If you have a credit card, try to never take a cash advance from your available credit limit.  This is a very costly thing to do.  You will be charged an immediate cash advance fee (usually 2% – 3% of the amount withdrawn) and then the amount instantly starts accruing interest.  Worse still, many credit cards then make all the other current charges on your card start accruing interest, too.

One way around this, if you’re short of cash, is to simply pay for more things by credit card, and pay for fewer things with cash.  You’ll probably get a month or two of time, interest free, to pay for the new charges on your card if you’re keeping it current each month.  That’s a lot better than paying all the fees for a cash withdrawal.  You’d be amazed at how much you can buy with a credit card these days.

Payday loans and pawn shops are even more expensive than credit card loans.  As nasty as they are, it is probably better to make a cash withdrawal off a credit card than to enter into one of these transactions.

6.  Take Advantage of Special Deals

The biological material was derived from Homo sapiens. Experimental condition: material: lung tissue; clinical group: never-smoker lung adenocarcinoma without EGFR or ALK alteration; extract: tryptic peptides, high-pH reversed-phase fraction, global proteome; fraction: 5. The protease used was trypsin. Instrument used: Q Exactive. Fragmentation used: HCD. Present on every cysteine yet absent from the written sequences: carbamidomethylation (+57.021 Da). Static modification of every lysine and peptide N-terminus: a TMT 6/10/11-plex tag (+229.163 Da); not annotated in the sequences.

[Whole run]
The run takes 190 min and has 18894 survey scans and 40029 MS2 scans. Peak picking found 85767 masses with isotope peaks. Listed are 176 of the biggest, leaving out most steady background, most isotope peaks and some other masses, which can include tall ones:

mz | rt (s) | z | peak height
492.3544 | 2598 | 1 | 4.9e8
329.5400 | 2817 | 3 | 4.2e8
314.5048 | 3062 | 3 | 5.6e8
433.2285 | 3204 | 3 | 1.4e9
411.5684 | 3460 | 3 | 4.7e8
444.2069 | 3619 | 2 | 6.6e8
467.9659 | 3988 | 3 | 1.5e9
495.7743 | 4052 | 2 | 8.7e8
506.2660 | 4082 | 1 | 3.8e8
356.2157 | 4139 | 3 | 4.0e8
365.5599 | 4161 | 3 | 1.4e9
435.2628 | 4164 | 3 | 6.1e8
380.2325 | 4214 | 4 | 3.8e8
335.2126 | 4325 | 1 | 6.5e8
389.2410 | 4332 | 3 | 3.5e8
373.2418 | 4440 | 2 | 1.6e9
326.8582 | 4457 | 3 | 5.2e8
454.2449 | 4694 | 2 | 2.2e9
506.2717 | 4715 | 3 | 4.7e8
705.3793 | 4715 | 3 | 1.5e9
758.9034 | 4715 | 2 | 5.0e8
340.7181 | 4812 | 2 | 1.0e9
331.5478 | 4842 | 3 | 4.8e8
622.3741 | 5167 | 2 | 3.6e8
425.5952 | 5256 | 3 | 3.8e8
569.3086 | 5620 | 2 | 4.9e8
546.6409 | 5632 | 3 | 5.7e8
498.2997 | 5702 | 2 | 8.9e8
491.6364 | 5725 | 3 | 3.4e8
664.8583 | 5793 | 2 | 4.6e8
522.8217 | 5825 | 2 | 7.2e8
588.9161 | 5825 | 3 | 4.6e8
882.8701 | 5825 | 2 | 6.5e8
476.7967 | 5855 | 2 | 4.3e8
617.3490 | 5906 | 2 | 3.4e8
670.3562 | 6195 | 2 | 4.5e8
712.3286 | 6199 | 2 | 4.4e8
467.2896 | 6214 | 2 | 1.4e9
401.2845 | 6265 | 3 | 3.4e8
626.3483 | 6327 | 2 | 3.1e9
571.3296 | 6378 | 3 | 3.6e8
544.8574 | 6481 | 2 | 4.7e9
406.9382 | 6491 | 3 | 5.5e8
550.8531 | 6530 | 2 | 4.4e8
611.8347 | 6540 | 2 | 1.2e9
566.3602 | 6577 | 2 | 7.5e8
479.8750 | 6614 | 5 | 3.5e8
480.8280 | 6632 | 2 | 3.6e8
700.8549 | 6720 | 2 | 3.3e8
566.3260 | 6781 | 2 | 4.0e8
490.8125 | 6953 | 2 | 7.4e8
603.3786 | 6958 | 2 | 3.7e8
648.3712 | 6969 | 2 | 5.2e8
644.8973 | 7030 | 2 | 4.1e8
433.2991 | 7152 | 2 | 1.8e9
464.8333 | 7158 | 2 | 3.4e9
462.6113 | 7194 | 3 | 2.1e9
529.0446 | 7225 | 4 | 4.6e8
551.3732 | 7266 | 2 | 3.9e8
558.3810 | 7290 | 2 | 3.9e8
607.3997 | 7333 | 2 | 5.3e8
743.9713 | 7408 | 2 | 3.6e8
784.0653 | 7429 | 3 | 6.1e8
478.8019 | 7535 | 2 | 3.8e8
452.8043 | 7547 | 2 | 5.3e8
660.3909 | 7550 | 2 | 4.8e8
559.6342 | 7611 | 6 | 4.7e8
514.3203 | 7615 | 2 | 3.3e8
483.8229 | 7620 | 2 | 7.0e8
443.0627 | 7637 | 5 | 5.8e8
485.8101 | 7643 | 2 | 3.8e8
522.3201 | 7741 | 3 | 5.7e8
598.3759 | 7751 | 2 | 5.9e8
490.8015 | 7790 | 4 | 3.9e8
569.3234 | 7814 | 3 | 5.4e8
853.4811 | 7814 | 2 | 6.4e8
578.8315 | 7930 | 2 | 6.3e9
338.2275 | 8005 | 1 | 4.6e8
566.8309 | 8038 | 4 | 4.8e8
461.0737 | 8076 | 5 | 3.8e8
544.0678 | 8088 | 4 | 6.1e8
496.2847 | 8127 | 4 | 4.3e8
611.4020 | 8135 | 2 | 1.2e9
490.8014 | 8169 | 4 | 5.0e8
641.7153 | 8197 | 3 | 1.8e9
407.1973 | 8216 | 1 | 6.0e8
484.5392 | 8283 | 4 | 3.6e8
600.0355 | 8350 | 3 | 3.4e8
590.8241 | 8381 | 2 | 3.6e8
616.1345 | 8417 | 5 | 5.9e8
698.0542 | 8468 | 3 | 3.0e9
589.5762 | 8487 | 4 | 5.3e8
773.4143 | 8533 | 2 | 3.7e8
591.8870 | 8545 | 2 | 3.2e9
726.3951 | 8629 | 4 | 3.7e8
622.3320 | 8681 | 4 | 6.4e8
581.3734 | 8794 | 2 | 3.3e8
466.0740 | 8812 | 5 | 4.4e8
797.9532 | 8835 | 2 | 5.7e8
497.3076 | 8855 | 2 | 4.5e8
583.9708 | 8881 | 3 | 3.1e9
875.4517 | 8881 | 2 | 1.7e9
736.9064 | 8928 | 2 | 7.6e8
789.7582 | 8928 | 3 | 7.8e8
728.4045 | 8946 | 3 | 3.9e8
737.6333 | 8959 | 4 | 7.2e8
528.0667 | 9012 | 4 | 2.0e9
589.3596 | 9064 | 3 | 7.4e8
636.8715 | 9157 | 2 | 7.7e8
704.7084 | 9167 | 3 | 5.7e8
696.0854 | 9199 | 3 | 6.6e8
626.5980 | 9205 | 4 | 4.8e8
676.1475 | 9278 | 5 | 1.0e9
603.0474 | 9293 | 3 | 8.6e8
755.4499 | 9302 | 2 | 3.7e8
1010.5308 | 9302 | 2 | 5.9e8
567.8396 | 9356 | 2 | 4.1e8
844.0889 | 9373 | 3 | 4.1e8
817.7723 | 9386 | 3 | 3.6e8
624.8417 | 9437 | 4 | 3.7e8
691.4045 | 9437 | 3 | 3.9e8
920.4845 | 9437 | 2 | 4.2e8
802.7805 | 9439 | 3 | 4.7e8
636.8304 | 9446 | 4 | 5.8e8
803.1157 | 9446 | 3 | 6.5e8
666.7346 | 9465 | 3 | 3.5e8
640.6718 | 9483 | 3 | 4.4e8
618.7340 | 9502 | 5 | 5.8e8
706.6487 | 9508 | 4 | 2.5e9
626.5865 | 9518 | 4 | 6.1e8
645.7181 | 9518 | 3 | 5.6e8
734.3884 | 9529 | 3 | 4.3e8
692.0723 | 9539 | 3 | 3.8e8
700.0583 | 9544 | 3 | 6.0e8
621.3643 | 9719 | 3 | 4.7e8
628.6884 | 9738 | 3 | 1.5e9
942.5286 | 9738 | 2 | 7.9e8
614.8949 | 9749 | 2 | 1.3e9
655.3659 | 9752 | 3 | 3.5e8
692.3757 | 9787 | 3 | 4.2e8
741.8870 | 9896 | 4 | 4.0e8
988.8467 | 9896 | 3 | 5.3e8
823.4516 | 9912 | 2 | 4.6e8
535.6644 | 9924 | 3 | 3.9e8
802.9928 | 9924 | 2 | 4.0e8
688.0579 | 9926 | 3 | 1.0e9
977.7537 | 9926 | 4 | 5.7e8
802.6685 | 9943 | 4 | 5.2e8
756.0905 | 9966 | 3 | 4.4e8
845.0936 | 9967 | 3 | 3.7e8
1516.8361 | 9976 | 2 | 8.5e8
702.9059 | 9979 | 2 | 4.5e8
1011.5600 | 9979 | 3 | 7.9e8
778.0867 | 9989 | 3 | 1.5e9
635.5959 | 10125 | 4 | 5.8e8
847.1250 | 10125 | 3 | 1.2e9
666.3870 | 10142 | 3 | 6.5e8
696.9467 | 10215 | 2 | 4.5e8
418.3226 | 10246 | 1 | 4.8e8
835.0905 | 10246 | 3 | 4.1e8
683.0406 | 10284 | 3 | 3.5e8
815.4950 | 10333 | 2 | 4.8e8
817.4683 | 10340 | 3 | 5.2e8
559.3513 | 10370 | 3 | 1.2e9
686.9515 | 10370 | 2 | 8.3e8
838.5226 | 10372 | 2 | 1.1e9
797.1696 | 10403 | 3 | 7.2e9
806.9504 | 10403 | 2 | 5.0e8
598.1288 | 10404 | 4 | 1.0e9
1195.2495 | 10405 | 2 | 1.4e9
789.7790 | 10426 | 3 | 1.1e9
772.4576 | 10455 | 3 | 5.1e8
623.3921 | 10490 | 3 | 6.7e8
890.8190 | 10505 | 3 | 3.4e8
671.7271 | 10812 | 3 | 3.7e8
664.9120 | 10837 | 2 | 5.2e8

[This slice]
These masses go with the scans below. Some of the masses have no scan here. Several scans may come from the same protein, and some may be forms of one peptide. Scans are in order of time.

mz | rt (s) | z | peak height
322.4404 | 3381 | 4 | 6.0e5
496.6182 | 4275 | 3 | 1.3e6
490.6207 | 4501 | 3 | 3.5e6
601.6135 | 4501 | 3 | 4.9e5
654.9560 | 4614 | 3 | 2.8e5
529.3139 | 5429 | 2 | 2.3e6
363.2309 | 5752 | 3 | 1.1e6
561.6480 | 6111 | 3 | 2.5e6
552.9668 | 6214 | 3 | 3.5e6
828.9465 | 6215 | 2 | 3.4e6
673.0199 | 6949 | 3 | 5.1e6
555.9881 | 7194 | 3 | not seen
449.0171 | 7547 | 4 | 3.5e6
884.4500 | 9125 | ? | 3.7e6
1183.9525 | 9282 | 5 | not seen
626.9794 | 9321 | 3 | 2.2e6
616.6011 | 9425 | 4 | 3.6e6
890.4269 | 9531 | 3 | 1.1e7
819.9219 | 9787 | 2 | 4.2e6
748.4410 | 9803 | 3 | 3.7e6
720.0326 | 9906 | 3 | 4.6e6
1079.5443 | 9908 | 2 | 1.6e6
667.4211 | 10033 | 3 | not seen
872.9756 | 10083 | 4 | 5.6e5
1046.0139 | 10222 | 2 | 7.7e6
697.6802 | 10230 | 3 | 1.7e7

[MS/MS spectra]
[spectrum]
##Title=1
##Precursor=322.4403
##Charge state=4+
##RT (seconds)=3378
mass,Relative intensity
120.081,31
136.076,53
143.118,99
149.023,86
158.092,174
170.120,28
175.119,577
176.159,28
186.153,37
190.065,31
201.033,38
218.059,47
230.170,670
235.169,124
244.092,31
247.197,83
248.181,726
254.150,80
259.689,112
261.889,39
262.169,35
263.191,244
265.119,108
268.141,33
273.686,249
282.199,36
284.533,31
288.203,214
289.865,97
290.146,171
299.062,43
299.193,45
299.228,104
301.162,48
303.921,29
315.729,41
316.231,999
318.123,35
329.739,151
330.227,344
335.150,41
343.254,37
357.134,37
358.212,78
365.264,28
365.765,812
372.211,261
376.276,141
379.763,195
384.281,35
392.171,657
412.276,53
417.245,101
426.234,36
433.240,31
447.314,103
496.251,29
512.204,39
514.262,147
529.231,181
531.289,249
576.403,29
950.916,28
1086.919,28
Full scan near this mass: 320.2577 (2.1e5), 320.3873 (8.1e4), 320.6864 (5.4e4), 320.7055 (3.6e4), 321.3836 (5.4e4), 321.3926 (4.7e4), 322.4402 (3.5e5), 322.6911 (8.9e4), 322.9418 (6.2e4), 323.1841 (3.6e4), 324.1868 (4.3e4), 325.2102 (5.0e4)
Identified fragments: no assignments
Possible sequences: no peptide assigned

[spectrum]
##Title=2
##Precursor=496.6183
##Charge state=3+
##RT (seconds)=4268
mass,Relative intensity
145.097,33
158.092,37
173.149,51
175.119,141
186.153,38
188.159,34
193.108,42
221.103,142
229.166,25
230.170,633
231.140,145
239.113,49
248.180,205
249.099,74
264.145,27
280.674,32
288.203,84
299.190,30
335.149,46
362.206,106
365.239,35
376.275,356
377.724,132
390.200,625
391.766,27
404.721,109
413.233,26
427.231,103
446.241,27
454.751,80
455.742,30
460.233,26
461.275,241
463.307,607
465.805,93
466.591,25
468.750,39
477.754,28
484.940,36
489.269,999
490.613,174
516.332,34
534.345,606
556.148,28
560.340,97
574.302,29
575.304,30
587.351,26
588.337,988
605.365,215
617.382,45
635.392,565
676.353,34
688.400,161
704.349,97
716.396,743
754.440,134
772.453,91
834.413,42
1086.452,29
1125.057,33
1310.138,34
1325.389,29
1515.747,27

Maybe you have a chance to buy something on a ’90 days same as cash’ basis.  If you see such a deal, you should consider several things.  First, ask the store if they also have a cash discount offer at the same time – maybe you can get a 5% or greater discount for paying cash (because it probably costs them at least 5% to give a ’90 days same as cash’ deal).

If they don’t, then if you can afford to pay cash for the deal anyway, you could buy it on the ’90 days same as cash’ basis, and make sure you make the payments as is needed to avoid having interest kick in, including paying everything off the day before the 90 day point.

If you need something that is offering the 90 day deal, you should take it, and understand what happens on the 91st day.  Does that mean that suddenly all the past interest over the previous 90 days will then be billed to you?  Or do the 90 interest free days remain, no matter what?

Then at the end of the 90 days, you then use a credit union loan or something like that with a lower interest rate to then pay the balance, and make your payments on the credit union loan.

Maybe you are offered a deal on a new car with 1.9% financing.  You have already saved up the money for the car, so you don’t need it.  But here’s an idea – why not borrow the money for the car, and then with the money you’ve saved up, use it to pay down any other monies you owe – even your house mortgage.  If you have a house mortgage at (say) 6%, you’ve managed to suddenly replace perhaps $30,000 or more of it with money you borrowed at 1.9% as part of your car purchase.  That’s a good deal, even after allowing for the tax benefits on the house interest.

Be careful if you use the money to pay down your house mortgage though, because your monthly house mortgage payment will stay the same, and you’ll also then have to find more money to pay for the car payment.